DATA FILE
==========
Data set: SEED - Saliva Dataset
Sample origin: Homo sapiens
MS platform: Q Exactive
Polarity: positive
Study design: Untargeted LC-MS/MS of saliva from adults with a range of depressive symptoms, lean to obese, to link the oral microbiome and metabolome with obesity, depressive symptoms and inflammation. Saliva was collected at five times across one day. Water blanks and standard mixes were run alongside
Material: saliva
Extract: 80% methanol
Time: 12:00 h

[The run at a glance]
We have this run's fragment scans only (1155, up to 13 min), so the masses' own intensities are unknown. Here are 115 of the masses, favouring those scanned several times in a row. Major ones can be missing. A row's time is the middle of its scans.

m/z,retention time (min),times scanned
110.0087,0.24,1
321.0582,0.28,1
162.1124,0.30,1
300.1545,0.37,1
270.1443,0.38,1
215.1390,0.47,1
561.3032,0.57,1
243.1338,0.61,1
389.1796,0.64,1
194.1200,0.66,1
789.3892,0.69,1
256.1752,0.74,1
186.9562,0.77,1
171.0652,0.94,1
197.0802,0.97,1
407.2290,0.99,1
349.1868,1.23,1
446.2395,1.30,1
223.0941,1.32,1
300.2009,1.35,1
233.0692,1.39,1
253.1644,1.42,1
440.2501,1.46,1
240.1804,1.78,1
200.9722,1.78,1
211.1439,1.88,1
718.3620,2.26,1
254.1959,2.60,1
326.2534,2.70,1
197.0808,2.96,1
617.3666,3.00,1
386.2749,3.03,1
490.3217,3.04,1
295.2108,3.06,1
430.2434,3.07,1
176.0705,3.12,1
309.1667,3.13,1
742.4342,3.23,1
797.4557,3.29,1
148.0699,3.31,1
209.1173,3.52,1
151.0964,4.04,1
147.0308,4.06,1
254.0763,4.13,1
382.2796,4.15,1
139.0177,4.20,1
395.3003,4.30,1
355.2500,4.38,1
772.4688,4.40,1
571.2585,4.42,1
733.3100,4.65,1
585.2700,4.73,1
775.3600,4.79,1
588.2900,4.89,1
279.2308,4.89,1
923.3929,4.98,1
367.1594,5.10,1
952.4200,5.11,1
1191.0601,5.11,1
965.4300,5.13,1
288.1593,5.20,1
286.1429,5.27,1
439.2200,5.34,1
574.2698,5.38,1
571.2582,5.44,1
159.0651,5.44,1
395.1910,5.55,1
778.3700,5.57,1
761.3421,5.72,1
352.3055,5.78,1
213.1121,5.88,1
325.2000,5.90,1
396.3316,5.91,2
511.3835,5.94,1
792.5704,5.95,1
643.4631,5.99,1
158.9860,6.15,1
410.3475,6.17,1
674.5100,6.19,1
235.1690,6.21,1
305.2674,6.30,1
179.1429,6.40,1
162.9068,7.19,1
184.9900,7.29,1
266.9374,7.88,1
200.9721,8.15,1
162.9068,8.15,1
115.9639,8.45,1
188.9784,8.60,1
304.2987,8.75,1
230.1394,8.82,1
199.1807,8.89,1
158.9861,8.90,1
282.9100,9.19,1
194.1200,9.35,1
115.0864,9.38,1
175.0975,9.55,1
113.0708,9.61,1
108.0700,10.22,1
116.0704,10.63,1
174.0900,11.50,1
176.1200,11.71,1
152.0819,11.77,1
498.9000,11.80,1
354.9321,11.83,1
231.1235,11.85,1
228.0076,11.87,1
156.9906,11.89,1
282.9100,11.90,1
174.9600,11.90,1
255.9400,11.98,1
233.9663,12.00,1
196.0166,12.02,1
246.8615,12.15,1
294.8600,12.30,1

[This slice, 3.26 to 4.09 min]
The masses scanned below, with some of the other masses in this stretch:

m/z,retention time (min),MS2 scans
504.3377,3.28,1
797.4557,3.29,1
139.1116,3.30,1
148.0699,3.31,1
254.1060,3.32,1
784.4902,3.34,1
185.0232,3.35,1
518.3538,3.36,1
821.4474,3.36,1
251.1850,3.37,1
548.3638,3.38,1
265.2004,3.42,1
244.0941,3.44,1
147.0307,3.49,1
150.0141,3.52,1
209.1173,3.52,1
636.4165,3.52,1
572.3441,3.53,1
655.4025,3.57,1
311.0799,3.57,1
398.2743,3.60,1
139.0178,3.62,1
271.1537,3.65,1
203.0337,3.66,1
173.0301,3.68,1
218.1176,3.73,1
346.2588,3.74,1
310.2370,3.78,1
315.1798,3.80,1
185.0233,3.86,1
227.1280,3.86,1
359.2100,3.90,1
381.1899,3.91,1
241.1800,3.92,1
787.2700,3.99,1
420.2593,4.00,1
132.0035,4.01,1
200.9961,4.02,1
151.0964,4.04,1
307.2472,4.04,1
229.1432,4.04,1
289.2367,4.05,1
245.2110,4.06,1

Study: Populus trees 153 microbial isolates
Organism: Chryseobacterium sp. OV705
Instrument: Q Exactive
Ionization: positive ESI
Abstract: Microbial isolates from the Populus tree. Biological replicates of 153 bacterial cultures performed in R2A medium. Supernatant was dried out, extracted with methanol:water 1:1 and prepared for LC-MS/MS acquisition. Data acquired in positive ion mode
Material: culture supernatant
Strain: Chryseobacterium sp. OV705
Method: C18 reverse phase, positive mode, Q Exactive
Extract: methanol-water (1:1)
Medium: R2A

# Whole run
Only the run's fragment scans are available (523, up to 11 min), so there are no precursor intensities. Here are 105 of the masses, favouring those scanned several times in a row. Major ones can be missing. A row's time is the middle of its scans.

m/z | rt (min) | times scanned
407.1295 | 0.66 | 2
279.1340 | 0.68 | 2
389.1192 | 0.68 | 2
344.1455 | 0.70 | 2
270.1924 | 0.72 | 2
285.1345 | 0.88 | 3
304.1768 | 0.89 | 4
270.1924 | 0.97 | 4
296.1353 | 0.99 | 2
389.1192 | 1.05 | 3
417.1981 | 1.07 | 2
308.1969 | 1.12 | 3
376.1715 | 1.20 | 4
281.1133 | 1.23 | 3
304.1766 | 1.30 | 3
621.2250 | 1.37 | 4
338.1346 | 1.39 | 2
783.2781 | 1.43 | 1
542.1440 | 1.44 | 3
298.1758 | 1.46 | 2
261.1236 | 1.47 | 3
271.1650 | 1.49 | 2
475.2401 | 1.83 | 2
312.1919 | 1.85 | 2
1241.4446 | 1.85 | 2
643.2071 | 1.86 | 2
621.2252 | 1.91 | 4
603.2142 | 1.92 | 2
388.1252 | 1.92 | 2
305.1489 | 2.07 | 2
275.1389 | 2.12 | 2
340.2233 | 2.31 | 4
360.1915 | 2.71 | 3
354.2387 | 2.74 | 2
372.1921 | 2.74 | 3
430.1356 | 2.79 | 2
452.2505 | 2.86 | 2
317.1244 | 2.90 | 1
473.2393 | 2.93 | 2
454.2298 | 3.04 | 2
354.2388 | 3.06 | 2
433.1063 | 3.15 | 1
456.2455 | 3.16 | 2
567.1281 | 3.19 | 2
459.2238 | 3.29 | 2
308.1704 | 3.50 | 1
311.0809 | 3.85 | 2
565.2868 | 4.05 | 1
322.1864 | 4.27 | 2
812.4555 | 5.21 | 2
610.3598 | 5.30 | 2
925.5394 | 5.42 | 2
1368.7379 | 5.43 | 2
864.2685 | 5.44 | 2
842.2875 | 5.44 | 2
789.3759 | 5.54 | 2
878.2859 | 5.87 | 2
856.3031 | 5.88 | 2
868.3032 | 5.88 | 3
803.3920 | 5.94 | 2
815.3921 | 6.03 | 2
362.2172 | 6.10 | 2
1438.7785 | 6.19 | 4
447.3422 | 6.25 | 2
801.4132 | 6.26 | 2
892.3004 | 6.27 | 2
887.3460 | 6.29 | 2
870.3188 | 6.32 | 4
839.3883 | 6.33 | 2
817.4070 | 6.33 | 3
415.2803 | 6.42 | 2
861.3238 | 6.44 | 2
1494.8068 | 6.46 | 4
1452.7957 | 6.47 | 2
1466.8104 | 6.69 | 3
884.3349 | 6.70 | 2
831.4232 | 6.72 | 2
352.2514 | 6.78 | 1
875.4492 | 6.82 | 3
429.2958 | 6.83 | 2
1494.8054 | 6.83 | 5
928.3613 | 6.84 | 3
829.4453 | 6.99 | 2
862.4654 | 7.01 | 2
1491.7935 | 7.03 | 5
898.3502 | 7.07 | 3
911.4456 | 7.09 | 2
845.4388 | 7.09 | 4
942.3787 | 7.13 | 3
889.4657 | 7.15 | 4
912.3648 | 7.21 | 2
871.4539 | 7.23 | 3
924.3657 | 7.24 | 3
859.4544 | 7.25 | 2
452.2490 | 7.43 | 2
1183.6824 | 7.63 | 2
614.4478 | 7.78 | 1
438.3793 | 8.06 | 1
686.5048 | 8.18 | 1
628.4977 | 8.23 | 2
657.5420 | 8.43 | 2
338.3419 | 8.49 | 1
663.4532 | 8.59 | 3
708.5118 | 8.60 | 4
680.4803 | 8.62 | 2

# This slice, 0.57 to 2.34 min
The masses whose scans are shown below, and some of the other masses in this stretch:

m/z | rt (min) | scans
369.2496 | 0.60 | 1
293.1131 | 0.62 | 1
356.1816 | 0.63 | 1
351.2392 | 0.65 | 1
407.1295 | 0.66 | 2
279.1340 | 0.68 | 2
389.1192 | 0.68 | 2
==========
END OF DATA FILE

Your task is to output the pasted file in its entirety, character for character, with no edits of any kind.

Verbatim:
Data set: SEED - Saliva Dataset
Sample origin: Homo sapiens
MS platform: Q Exactive
Polarity: positive
Study design: Untargeted LC-MS/MS of saliva from adults with a range of depressive symptoms, lean to obese, to link the oral microbiome and metabolome with obesity, depressive symptoms and inflammation. Saliva was collected at five times across one day. Water blanks and standard mixes were run alongside
Material: saliva
Extract: 80% methanol
Time: 12:00 h

[The run at a glance]
We have this run's fragment scans only (1155, up to 13 min), so the masses' own intensities are unknown. Here are 115 of the masses, favouring those scanned several times in a row. Major ones can be missing. A row's time is the middle of its scans.

m/z,retention time (min),times scanned
110.0087,0.24,1
321.0582,0.28,1
162.1124,0.30,1
300.1545,0.37,1
270.1443,0.38,1
215.1390,0.47,1
561.3032,0.57,1
243.1338,0.61,1
389.1796,0.64,1
194.1200,0.66,1
789.3892,0.69,1
256.1752,0.74,1
186.9562,0.77,1
171.0652,0.94,1
197.0802,0.97,1
407.2290,0.99,1
349.1868,1.23,1
446.2395,1.30,1
223.0941,1.32,1
300.2009,1.35,1
233.0692,1.39,1
253.1644,1.42,1
440.2501,1.46,1
240.1804,1.78,1
200.9722,1.78,1
211.1439,1.88,1
718.3620,2.26,1
254.1959,2.60,1
326.2534,2.70,1
197.0808,2.96,1
617.3666,3.00,1
386.2749,3.03,1
490.3217,3.04,1
295.2108,3.06,1
430.2434,3.07,1
176.0705,3.12,1
309.1667,3.13,1
742.4342,3.23,1
797.4557,3.29,1
148.0699,3.31,1
209.1173,3.52,1
151.0964,4.04,1
147.0308,4.06,1
254.0763,4.13,1
382.2796,4.15,1
139.0177,4.20,1
395.3003,4.30,1
355.2500,4.38,1
772.4688,4.40,1
571.2585,4.42,1
733.3100,4.65,1
585.2700,4.73,1
775.3600,4.79,1
588.2900,4.89,1
279.2308,4.89,1
923.3929,4.98,1
367.1594,5.10,1
952.4200,5.11,1
1191.0601,5.11,1
965.4300,5.13,1
288.1593,5.20,1
286.1429,5.27,1
439.2200,5.34,1
574.2698,5.38,1
571.2582,5.44,1
159.0651,5.44,1
395.1910,5.55,1
778.3700,5.57,1
761.3421,5.72,1
352.3055,5.78,1
213.1121,5.88,1
325.2000,5.90,1
396.3316,5.91,2
511.3835,5.94,1
792.5704,5.95,1
643.4631,5.99,1
158.9860,6.15,1
410.3475,6.17,1
674.5100,6.19,1
235.1690,6.21,1
305.2674,6.30,1
179.1429,6.40,1
162.9068,7.19,1
184.9900,7.29,1
266.9374,7.88,1
200.9721,8.15,1
162.9068,8.15,1
115.9639,8.45,1
188.9784,8.60,1
304.2987,8.75,1
230.1394,8.82,1
199.1807,8.89,1
158.9861,8.90,1
282.9100,9.19,1
194.1200,9.35,1
115.0864,9.38,1
175.0975,9.55,1
113.0708,9.61,1
108.0700,10.22,1
116.0704,10.63,1
174.0900,11.50,1
176.1200,11.71,1
152.0819,11.77,1
498.9000,11.80,1
354.9321,11.83,1
231.1235,11.85,1
228.0076,11.87,1
156.9906,11.89,1
282.9100,11.90,1
174.9600,11.90,1
255.9400,11.98,1
233.9663,12.00,1
196.0166,12.02,1
246.8615,12.15,1
294.8600,12.30,1

[This slice, 3.26 to 4.09 min]
The masses scanned below, with some of the other masses in this stretch:

m/z,retention time (min),MS2 scans
504.3377,3.28,1
797.4557,3.29,1
139.1116,3.30,1
148.0699,3.31,1
254.1060,3.32,1
784.4902,3.34,1
185.0232,3.35,1
518.3538,3.36,1
821.4474,3.36,1
251.1850,3.37,1
548.3638,3.38,1
265.2004,3.42,1
244.0941,3.44,1
147.0307,3.49,1
150.0141,3.52,1
209.1173,3.52,1
636.4165,3.52,1
572.3441,3.53,1
655.4025,3.57,1
311.0799,3.57,1
398.2743,3.60,1
139.0178,3.62,1
271.1537,3.65,1
203.0337,3.66,1
173.0301,3.68,1
218.1176,3.73,1
346.2588,3.74,1
310.2370,3.78,1
315.1798,3.80,1
185.0233,3.86,1
227.1280,3.86,1
359.2100,3.90,1
381.1899,3.91,1
241.1800,3.92,1
787.2700,3.99,1
420.2593,4.00,1
132.0035,4.01,1
200.9961,4.02,1
151.0964,4.04,1
307.2472,4.04,1
229.1432,4.04,1
289.2367,4.05,1
245.2110,4.06,1

Study: Populus trees 153 microbial isolates
Organism: Chryseobacterium sp. OV705
Instrument: Q Exactive
Ionization: positive ESI
Abstract: Microbial isolates from the Populus tree. Biological replicates of 153 bacterial cultures performed in R2A medium. Supernatant was dried out, extracted with methanol:water 1:1 and prepared for LC-MS/MS acquisition. Data acquired in positive ion mode
Material: culture supernatant
Strain: Chryseobacterium sp. OV705
Method: C18 reverse phase, positive mode, Q Exactive
Extract: methanol-water (1:1)
Medium: R2A

# Whole run
Only the run's fragment scans are available (523, up to 11 min), so there are no precursor intensities. Here are 105 of the masses, favouring those scanned several times in a row. Major ones can be missing. A row's time is the middle of its scans.

m/z | rt (min) | times scanned
407.1295 | 0.66 | 2
279.1340 | 0.68 | 2
389.1192 | 0.68 | 2
344.1455 | 0.70 | 2
270.1924 | 0.72 | 2
285.1345 | 0.88 | 3
304.1768 | 0.89 | 4
270.1924 | 0.97 | 4
296.1353 | 0.99 | 2
389.1192 | 1.05 | 3
417.1981 | 1.07 | 2
308.1969 | 1.12 | 3
376.1715 | 1.20 | 4
281.1133 | 1.23 | 3
304.1766 | 1.30 | 3
621.2250 | 1.37 | 4
338.1346 | 1.39 | 2
783.2781 | 1.43 | 1
542.1440 | 1.44 | 3
298.1758 | 1.46 | 2
261.1236 | 1.47 | 3
271.1650 | 1.49 | 2
475.2401 | 1.83 | 2
312.1919 | 1.85 | 2
1241.4446 | 1.85 | 2
643.2071 | 1.86 | 2
621.2252 | 1.91 | 4
603.2142 | 1.92 | 2
388.1252 | 1.92 | 2
305.1489 | 2.07 | 2
275.1389 | 2.12 | 2
340.2233 | 2.31 | 4
360.1915 | 2.71 | 3
354.2387 | 2.74 | 2
372.1921 | 2.74 | 3
430.1356 | 2.79 | 2
452.2505 | 2.86 | 2
317.1244 | 2.90 | 1
473.2393 | 2.93 | 2
454.2298 | 3.04 | 2
354.2388 | 3.06 | 2
433.1063 | 3.15 | 1
456.2455 | 3.16 | 2
567.1281 | 3.19 | 2
459.2238 | 3.29 | 2
308.1704 | 3.50 | 1
311.0809 | 3.85 | 2
565.2868 | 4.05 | 1
322.1864 | 4.27 | 2
812.4555 | 5.21 | 2
610.3598 | 5.30 | 2
925.5394 | 5.42 | 2
1368.7379 | 5.43 | 2
864.2685 | 5.44 | 2
842.2875 | 5.44 | 2
789.3759 | 5.54 | 2
878.2859 | 5.87 | 2
856.3031 | 5.88 | 2
868.3032 | 5.88 | 3
803.3920 | 5.94 | 2
815.3921 | 6.03 | 2
362.2172 | 6.10 | 2
1438.7785 | 6.19 | 4
447.3422 | 6.25 | 2
801.4132 | 6.26 | 2
892.3004 | 6.27 | 2
887.3460 | 6.29 | 2
870.3188 | 6.32 | 4
839.3883 | 6.33 | 2
817.4070 | 6.33 | 3
415.2803 | 6.42 | 2
861.3238 | 6.44 | 2
1494.8068 | 6.46 | 4
1452.7957 | 6.47 | 2
1466.8104 | 6.69 | 3
884.3349 | 6.70 | 2
831.4232 | 6.72 | 2
352.2514 | 6.78 | 1
875.4492 | 6.82 | 3
429.2958 | 6.83 | 2
1494.8054 | 6.83 | 5
928.3613 | 6.84 | 3
829.4453 | 6.99 | 2
862.4654 | 7.01 | 2
1491.7935 | 7.03 | 5
898.3502 | 7.07 | 3
911.4456 | 7.09 | 2
845.4388 | 7.09 | 4
942.3787 | 7.13 | 3
889.4657 | 7.15 | 4
912.3648 | 7.21 | 2
871.4539 | 7.23 | 3
924.3657 | 7.24 | 3
859.4544 | 7.25 | 2
452.2490 | 7.43 | 2
1183.6824 | 7.63 | 2
614.4478 | 7.78 | 1
438.3793 | 8.06 | 1
686.5048 | 8.18 | 1
628.4977 | 8.23 | 2
657.5420 | 8.43 | 2
338.3419 | 8.49 | 1
663.4532 | 8.59 | 3
708.5118 | 8.60 | 4
680.4803 | 8.62 | 2

# This slice, 0.57 to 2.34 min
The masses whose scans are shown below, and some of the other masses in this stretch:

m/z | rt (min) | scans
369.2496 | 0.60 | 1
293.1131 | 0.62 | 1
356.1816 | 0.63 | 1
351.2392 | 0.65 | 1
407.1295 | 0.66 | 2
279.1340 | 0.68 | 2
389.1192 | 0.68 | 2